Prominent video artists

Many of the early prominent video artists were those involved with concurrent movements in conceptual art, performance, and experimental film. These include Americans Vito Acconci, John Baldessari, Peter Campus, Doris Totten Chase, Dan Graham, Joan Jonas, Bruce Nauman, Martha Rosler, William Wegman, and many others. There were also those such as Steina and Woody Vasulka who were interested in the formal qualities of video and employed video synthesizers to create abstract works.

Notable pioneering video artists also emerged more or less simultaneously in Europe and elsewhere with work by Pascal Auger (France), Knox Harrington, Domingo Sarrey (Spain), Wolf Vostell (Germany), Dieter Froese (Germany), Wojciech Bruszewski (Poland), Wolf Kahlen (Germany), Peter Weibel (Austria), David Hall (UK), Lisa Steele (Canada), Miroslaw Rogala (Poland), Rodney Werden (Canada), Colin Campbell (Canada) and others.


Video art today

Although it continues to be produced, it is represented by two varieties: single-channel and installation. Single-channel works are much closer to the conventional idea of television: a video is screened, projected or shown as a single image, Installation works involve either an environment, several distinct pieces of video presented separately, or any combination of video with traditional media such as sculpture. Installation video is the most common form of video art today. Sometimes it is combined with other media and is often subsumed by the greater whole of an installation or performance. Contemporary contributions are being produced at the crossroads of other disciplines such as installation, architecture, design, sculpture, electronic art, VJ (video performance artist) and digital art or other documentative aspects of artistic practice.

The digital video "revolution" of the 1990s has given wide access to sophisticated editing and control technology, allowing many artists to work with video and to create interactive installations based on video. Some examples of recent trends in video art include entirely digitally rendered environments created with no camera and video that responds to the movements of the viewer or other elements of the environment. The internet has also been used to allow control of video in installations from the world wide web or from remote locations.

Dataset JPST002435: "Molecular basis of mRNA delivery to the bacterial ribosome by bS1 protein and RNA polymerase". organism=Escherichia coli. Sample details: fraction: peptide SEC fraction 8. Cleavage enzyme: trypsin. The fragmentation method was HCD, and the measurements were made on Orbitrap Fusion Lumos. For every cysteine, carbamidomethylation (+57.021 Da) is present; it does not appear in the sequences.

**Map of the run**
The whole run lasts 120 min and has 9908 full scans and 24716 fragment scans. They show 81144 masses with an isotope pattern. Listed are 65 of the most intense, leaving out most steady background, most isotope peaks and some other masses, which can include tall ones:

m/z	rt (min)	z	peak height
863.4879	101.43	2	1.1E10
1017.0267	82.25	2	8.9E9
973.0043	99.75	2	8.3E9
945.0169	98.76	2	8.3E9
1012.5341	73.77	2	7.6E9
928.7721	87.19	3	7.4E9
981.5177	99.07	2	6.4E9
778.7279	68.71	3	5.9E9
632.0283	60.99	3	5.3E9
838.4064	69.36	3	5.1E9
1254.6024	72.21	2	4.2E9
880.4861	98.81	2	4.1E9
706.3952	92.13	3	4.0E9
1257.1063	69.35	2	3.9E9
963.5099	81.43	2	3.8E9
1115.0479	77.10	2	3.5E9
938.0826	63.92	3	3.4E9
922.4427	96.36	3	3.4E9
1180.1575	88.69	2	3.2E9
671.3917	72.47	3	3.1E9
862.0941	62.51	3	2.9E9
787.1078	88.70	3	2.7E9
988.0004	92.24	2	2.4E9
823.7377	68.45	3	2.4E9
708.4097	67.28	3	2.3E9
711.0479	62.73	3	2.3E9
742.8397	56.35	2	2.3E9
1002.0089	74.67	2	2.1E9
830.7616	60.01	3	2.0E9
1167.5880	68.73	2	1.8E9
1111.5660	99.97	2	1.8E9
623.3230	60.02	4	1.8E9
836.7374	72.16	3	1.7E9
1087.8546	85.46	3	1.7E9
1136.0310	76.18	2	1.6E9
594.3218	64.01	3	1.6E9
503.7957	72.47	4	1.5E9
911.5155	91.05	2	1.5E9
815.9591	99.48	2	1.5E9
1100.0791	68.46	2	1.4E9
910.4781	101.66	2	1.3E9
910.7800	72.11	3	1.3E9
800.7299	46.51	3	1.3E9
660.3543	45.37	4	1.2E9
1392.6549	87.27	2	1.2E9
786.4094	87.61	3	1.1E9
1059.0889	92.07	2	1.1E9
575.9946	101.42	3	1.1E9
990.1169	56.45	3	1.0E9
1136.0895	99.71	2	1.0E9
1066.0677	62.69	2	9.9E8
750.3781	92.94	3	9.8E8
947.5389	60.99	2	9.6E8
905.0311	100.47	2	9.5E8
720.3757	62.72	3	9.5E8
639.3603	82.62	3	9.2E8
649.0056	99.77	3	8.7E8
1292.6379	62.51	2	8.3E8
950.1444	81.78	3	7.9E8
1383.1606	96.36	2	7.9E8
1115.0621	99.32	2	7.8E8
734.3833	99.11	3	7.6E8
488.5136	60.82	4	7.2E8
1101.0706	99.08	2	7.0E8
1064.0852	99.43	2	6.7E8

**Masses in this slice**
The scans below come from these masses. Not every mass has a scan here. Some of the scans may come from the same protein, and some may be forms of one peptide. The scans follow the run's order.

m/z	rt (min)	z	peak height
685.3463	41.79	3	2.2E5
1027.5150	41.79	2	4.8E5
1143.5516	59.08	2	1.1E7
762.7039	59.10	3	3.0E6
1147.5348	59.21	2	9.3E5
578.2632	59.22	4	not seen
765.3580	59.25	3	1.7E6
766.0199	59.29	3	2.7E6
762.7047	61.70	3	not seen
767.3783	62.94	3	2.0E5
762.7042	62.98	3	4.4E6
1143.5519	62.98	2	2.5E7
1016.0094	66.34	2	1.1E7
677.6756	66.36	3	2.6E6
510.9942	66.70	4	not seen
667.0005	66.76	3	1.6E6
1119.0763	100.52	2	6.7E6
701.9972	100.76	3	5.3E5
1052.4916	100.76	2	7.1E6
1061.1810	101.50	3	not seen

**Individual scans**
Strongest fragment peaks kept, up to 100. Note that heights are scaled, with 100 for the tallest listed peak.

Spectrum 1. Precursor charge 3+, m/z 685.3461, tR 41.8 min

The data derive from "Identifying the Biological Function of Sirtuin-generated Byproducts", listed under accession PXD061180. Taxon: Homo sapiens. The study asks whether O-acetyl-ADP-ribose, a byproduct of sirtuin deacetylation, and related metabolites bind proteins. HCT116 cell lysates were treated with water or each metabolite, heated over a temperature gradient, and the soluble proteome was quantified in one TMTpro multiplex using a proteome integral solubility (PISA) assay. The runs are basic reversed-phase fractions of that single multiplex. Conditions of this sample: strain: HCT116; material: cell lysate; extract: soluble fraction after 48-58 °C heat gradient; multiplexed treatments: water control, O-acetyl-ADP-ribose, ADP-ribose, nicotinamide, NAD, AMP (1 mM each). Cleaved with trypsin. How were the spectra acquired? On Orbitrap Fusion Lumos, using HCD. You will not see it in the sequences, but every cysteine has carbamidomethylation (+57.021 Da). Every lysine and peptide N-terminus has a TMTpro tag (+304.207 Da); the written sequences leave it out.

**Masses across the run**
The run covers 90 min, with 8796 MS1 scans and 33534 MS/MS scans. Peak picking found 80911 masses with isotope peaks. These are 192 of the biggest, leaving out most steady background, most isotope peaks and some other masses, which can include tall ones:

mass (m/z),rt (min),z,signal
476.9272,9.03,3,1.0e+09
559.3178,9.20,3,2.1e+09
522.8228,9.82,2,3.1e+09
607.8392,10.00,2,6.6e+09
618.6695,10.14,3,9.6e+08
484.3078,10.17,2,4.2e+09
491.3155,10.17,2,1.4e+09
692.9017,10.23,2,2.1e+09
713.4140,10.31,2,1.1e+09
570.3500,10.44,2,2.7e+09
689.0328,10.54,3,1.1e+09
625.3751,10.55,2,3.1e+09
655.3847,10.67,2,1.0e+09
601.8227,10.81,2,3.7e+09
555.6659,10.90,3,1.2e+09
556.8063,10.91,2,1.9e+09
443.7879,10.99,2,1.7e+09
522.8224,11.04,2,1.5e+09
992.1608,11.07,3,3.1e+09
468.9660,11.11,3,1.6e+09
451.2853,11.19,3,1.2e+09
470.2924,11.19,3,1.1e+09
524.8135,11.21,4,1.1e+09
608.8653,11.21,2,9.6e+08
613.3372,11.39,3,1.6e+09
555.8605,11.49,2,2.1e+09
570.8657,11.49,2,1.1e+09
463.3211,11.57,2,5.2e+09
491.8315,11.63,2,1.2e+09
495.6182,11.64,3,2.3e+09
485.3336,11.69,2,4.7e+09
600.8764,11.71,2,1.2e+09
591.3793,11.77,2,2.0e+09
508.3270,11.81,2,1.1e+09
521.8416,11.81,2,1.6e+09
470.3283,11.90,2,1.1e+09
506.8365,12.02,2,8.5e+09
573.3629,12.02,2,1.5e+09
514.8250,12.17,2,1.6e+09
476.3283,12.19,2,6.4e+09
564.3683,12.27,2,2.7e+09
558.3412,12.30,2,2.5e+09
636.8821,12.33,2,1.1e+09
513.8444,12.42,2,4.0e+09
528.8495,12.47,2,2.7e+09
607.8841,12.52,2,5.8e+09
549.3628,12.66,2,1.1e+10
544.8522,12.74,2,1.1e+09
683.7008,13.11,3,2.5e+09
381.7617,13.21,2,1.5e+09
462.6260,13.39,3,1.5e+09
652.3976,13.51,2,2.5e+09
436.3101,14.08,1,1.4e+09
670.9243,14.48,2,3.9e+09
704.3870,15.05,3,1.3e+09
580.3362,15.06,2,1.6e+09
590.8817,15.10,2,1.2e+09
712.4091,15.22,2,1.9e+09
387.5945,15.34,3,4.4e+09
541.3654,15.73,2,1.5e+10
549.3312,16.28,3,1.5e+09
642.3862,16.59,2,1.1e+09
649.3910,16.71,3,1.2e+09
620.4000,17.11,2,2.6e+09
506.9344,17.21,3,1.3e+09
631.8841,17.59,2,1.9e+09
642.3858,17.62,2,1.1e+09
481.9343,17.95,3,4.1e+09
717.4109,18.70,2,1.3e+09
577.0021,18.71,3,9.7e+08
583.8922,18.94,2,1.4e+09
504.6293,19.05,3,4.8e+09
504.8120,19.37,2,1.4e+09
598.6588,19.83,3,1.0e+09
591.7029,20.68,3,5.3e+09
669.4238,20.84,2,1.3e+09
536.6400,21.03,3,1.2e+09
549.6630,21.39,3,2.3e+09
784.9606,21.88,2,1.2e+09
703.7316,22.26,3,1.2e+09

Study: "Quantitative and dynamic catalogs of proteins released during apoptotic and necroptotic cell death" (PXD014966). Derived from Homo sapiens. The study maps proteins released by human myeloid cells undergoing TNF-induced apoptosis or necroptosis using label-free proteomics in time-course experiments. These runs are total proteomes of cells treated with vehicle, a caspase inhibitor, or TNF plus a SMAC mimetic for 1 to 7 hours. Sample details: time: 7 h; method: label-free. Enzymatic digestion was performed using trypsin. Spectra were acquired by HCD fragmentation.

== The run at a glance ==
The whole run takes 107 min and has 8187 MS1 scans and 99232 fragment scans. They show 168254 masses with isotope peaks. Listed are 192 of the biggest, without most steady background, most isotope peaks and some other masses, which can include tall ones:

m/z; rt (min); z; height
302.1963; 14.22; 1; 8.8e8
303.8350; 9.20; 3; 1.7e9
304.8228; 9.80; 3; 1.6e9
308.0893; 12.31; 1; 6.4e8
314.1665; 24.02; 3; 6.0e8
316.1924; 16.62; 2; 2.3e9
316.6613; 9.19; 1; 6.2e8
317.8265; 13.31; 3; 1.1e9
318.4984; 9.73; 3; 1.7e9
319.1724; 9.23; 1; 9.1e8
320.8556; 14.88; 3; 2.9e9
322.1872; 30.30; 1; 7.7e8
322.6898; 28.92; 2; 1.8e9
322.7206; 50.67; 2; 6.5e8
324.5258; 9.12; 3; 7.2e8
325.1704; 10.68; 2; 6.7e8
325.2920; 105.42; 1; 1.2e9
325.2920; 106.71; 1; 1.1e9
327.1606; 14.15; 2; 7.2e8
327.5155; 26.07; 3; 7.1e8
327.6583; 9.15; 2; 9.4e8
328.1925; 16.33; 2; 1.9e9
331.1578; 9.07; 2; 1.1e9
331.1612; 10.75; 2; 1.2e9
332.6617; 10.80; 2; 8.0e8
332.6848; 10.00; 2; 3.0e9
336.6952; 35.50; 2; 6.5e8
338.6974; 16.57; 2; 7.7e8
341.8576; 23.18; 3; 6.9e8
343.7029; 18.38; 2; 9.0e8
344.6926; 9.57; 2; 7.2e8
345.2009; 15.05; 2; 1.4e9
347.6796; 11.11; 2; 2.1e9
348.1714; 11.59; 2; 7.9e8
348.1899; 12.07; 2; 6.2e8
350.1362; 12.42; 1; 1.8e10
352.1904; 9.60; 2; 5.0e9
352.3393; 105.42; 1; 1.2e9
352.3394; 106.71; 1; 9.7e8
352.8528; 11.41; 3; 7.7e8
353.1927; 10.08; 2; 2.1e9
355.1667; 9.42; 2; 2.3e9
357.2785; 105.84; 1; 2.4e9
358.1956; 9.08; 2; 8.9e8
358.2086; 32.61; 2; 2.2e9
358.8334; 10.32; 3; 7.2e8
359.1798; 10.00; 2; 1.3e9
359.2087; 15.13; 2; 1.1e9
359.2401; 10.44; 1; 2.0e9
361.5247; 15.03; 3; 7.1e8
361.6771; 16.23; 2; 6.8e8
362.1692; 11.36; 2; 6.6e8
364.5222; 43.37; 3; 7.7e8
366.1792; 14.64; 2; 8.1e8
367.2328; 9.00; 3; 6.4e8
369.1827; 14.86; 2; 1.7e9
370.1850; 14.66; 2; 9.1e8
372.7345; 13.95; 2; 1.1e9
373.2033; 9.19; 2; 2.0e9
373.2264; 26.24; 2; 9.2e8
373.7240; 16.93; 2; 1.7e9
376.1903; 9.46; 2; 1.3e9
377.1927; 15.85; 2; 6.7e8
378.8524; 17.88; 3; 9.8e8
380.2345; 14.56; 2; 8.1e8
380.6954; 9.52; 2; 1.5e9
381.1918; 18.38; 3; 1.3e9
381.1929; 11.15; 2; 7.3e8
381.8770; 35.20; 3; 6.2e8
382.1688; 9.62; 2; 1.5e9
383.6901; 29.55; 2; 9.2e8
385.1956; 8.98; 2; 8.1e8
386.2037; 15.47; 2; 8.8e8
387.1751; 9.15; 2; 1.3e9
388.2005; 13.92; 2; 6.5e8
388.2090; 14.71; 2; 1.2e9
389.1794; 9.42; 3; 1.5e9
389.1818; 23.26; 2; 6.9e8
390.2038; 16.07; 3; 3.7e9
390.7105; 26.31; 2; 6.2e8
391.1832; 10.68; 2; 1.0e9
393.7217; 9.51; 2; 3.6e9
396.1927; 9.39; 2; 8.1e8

Emerging in the 1970s, Bill Viola (USA) continues as one of the world's most celebrated video artists. Matthew Barney, the creator of the Cremaster Cycle, is another well-known American video artist. Other contemporary video artists of note include Americans Gary Hill, Tony Oursler, Mary Lucier, Paul Pfeiffer, Sadie Benning, Paul Chan, Eve Sussman and Miranda July; Pipilotti Rist (Switzerland); Shaun Wilson (Australia); Stan Douglas (Canada); Douglas Gordon (Scotland); Martin Arnold (Austria); Matthias Müller (Germany), Gillian Wearing (UK); Stefano Cagol (Italy); Helene Black (Cyprus); Shirin Neshat(Iran/USA)and Walid Raad (Lebanon/USA).

Video art on the Internet

Video sharing on the internet has completely transformed the way we view video art. The foundation of Youtube.com has revolutionized the concept of displaying self expression, art and entertainment. In the age of Web 2.0, The creation of online video art galleries and archives such as Videoart.net have made videoart more accessible than ever before, creating greater opportunities for emerging video artists. VideoArtWorld.tv tries to compile the entire history of Video Art and give access to pieces present in the international art market scene.

It may still be too soon to know what long-term effects the web will have on video art, nevertheless this important step in the evolution of video art may just be the life-support that this incredible art form needs.

List of video art organizations

See also




Unless indicated otherwise, the text in this article is either based on Wikipedia article "Video art" or another language Wikipedia page thereof used under the terms of the GNU Free Documentation License; or on original research by Jahsonic and friends. See Art and Popular Culture's copyright notice.